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True20 Warrior’s Handbook Review
Posted By Megan On April 20, 2009 @ 5:45 am In RPGs | No Comments
The Introduction sets out the intention of this work – to delve more deeply into the ways in which warriors can excel and combat be handled under the True20 ruleset. It does this by presenting ways of enhancing Warrior character creation and development, and by providing a greater range of options for them to use when engaging in combat. It’s intended as a toolkit, from which you can pick the bits you want to use.
Chapter 1 looks at Warrior Creation. To start with, not everyone who can and does fight is a ‘warrior’ – it is a specific role embraced by those whose primary area of expertise is fighting, fighting to win. The focus of this book is anyone taking on the true warrior’s role – whether he fights with rocks or with a laser-cannon. Naturally you’ll have to select the bits appropriate to the setting in which your warriors will operate, beginning with a discussion of background. This covers both what the warrior did before he turned to the trade of arms and why he decided to do so. Most of the backgrounds sound contemporary, but with a little ingenuity you can twist them into one that is suitable for your game. Each provides a selection of appropriate bonus feats and skills from which to choose. Next a range of new core abilities is given, which can replace those of the main rulebook (you still only get the one!). There’s a couple of ‘warrior variants’ – the fighter and the mystic warrior – and then the discussion moves on to the development of fighting styles. This suggests combining appropriate feats to enable your character to fight in a given style – either a real world one or one of your own devising, and several samples are given to get you started. Comparing the listings of the fighting styles I happen to know, a good match of game feats to what you actually do has been achieved.
Next, Chapter 2 explores Skills and Feats. It begins with a selection of expansions for existing skills – novel ways of using them, complete with apposite rules, in ways suitable to the warrior state of mind. Next is a collection of new feats which may be taken to develop your warrior in the direction of your choice. Some are flagged as ‘general’ and so are accessible to any qualifying character, but the majority are warrior-specific. Most will be applicable whatever your setting, perhaps with a slight change of wording, but a few rely on the availability of specific technology – be it a vehicle, a weapon capable of autofire or a shield – so if that is not in use within your setting the feat will not be available.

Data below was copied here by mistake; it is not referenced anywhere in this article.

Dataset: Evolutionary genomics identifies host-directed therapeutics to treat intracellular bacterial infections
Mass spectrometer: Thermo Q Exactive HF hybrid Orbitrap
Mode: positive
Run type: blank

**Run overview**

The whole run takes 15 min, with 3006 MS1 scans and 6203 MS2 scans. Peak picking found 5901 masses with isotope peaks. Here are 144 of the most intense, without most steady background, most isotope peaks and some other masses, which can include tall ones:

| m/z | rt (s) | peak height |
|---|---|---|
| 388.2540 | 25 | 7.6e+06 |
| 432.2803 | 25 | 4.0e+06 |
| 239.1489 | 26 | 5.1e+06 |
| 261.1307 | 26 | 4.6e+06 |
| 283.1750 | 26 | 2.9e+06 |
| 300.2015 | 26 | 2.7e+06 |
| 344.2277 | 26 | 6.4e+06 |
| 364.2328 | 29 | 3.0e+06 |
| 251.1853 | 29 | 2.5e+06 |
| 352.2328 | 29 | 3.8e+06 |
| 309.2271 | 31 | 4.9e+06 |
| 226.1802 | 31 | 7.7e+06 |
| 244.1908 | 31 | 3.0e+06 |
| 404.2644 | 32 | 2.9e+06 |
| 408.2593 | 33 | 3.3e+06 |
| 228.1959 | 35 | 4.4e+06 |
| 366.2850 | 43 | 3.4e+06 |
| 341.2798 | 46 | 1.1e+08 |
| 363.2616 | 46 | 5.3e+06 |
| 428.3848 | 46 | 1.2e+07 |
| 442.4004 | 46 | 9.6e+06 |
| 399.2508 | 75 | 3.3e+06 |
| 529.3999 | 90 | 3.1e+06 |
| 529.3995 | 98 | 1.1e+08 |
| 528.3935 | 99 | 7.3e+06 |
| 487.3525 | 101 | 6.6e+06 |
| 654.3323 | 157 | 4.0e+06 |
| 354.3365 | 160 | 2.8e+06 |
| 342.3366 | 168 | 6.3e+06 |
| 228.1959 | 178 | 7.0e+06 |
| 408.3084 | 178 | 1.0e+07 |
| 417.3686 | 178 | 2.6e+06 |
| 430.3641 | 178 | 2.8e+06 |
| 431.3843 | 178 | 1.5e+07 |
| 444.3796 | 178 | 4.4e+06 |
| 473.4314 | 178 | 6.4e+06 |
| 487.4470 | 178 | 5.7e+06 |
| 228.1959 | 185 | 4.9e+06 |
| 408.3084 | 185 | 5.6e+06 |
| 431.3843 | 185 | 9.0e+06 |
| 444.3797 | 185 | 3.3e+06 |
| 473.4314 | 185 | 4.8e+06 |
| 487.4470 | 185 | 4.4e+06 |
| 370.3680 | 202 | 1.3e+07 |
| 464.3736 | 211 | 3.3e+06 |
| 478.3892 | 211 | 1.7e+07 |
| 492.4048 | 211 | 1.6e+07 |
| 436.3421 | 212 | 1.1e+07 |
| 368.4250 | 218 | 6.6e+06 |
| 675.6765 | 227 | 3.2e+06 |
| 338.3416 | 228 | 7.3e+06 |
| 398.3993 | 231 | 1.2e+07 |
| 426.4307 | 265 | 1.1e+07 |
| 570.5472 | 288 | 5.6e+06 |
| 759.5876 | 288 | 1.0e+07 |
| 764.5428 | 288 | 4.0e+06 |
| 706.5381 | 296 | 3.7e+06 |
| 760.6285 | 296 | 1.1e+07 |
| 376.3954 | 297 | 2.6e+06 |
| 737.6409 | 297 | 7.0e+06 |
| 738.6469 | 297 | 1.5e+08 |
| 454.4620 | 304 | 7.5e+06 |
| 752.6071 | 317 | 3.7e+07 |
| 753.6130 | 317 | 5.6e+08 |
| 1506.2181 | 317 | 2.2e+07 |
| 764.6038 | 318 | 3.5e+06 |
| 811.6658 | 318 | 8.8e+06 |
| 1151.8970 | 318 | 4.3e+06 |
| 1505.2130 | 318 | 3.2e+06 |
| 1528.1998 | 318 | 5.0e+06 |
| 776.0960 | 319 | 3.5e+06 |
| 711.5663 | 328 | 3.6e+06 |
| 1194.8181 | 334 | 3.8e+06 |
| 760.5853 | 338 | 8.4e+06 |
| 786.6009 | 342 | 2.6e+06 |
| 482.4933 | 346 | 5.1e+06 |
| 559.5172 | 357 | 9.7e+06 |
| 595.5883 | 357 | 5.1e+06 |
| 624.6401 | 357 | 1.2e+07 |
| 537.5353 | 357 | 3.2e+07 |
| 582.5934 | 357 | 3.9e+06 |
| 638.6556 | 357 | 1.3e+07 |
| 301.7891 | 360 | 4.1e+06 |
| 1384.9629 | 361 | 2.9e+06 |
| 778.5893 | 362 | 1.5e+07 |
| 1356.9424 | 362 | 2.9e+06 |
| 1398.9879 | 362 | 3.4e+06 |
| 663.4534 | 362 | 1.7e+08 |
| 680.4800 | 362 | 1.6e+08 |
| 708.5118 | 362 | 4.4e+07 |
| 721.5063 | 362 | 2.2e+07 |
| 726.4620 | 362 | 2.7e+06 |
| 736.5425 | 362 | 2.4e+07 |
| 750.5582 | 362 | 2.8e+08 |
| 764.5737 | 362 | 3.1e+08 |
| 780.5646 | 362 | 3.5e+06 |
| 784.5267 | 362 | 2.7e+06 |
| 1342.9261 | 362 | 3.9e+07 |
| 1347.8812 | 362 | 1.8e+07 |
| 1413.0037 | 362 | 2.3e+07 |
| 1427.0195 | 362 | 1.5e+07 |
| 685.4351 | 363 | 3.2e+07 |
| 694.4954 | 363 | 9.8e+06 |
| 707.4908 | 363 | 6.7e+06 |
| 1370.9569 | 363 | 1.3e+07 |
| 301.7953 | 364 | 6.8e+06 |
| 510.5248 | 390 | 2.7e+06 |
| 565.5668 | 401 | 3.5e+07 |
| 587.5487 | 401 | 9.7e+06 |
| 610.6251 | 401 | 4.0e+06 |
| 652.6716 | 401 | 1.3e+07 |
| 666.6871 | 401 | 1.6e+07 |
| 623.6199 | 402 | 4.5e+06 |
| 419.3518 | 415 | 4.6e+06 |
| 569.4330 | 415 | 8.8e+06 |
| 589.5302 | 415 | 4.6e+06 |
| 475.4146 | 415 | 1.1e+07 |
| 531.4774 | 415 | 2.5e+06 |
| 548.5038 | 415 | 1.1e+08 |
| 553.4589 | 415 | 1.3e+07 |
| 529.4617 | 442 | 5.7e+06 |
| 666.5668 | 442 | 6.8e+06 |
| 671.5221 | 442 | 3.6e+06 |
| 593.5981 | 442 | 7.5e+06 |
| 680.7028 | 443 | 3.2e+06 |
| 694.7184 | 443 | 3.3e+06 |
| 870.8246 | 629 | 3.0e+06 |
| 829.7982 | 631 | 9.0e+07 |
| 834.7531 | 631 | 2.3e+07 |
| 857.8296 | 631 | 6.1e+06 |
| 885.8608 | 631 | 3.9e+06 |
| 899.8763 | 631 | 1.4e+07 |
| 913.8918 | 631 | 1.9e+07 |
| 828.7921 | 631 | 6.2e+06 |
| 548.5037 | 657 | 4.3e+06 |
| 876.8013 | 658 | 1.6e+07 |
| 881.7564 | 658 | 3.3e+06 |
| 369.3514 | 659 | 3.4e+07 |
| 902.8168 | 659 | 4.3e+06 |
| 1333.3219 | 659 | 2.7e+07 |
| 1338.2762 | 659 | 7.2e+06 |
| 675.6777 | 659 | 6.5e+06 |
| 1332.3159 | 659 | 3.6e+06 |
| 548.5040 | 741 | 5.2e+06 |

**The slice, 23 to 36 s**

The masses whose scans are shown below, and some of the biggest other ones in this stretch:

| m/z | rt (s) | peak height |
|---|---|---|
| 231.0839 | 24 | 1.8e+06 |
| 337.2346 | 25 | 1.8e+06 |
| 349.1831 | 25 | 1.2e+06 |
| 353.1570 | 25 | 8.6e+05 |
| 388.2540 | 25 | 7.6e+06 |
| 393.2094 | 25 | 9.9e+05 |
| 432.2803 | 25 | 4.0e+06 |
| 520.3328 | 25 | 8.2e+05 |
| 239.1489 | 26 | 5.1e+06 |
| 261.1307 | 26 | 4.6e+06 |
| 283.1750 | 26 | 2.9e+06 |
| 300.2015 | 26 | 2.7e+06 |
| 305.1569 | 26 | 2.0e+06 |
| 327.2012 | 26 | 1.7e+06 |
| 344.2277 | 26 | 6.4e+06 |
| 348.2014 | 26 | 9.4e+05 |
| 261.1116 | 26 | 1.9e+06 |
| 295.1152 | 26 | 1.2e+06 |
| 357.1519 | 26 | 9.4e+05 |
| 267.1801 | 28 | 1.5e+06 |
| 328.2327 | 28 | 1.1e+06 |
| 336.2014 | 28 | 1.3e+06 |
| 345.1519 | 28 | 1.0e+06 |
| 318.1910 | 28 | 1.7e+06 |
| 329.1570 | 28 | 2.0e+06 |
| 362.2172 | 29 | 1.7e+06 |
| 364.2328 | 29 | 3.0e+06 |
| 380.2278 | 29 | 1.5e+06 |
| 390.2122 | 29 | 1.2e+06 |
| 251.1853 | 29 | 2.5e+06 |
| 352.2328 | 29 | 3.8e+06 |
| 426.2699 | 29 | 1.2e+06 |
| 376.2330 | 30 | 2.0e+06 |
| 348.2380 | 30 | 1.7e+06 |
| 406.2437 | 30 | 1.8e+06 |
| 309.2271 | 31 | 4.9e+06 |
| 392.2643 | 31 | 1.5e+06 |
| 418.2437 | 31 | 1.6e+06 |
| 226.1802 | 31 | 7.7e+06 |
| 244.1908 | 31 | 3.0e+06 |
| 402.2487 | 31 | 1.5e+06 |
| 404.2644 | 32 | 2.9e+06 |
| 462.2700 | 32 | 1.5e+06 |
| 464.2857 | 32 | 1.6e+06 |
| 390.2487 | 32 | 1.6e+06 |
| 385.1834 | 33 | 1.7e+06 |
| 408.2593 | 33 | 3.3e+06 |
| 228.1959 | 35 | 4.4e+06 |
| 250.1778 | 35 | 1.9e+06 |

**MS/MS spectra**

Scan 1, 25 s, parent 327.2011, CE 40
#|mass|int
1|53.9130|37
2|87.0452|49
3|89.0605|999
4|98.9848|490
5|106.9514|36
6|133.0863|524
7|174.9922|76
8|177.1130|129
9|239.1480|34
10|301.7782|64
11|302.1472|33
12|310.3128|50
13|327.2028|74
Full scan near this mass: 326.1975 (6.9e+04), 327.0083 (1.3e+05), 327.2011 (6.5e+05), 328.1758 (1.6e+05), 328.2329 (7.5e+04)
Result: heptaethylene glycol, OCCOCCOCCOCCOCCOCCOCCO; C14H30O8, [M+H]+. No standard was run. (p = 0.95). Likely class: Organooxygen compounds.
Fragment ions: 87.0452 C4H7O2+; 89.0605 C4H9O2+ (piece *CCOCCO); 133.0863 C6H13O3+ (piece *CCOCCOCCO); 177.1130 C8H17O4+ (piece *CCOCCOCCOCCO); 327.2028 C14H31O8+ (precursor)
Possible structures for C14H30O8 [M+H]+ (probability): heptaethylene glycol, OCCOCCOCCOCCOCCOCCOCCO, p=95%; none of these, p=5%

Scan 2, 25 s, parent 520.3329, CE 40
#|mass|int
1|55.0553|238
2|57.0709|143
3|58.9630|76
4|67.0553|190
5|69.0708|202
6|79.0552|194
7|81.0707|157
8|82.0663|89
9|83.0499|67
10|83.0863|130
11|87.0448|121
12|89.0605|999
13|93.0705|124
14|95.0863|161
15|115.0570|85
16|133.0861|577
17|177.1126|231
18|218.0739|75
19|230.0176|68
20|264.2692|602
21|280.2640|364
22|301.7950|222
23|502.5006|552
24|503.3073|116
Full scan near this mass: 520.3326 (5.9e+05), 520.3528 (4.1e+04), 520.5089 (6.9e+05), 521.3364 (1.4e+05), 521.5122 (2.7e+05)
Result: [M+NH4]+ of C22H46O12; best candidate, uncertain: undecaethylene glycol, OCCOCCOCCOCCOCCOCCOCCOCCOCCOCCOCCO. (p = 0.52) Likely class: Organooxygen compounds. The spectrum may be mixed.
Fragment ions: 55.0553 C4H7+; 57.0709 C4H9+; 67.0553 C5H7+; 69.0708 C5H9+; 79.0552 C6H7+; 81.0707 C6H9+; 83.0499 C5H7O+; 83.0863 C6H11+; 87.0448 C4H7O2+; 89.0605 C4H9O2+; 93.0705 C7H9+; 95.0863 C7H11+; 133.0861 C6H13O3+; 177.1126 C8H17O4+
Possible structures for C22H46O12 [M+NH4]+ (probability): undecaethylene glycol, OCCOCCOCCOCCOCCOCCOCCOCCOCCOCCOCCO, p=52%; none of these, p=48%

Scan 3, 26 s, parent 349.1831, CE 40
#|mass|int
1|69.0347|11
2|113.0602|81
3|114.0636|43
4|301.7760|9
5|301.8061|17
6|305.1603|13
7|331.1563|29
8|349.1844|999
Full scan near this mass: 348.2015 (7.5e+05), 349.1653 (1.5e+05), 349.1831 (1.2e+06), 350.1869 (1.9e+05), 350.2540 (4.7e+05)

Chapter 3 is The Arsenal, which looks at both armour and weapons. These having a tendency to be very much of their time, both sections are banded by time period/technology level to enable you to choose the ones most appropriate to your setting.
Finally, Chapter 4: Expanded Combat presents a variety of additional rules for combat. First comes a system for damage that allows for more realism than the abstract system in the core ruleset… it’s also potentially more lethal, so take care in deciding whether or not to use it! Next comes a system of free attacks, adding both complexity and realism to your fights, but creating the need for additional checks so liable to slow the actual play down. This is followed by a brief note on sending opponents flying and a discussion of the use of miniatures in combat situations, providing a set of rules for using them to best effect to model the fight that is taking place. This is followed by sections on vehicle and mounted combat, which are merged into more generally discussions of pursuit, the effects of terrain and the like. Next comes getting weapons stuck and breaking them in the course of combat, followed by a discussion on teamwork and the introduction of a system of ‘combat challenge’ where you can attempt a spectacular maneuver by taking an increased chance of the attack as a whole failing outright. Then there are ‘stunts’ – any action you want to take outwith normal combat actions.
A discussion of various methods of determining initiative follows and then a way of modelling events in the midst of a large battle – recognising that individual characters will be focussed on what is happening in their immediate vicinity, but may at times be affected by events on a larger scale. Moving on from fighting itself, the next section looks at infection, particularly that resulting from injuries sustained in combat. Finally a return to large-scale combat, with a system for resolving mass combats.
While it is interesting to have these additions, the core of the True20 game mechanic is its simplicity so some enthusiasts while receptive to the ideas may choose not to implement the actual rule modifications in their game. Many of the concepts, however, are well worth considering even if you prefer to hold true to the rules-light freeflow style of the core game mechanics.
Review by Megan Robertson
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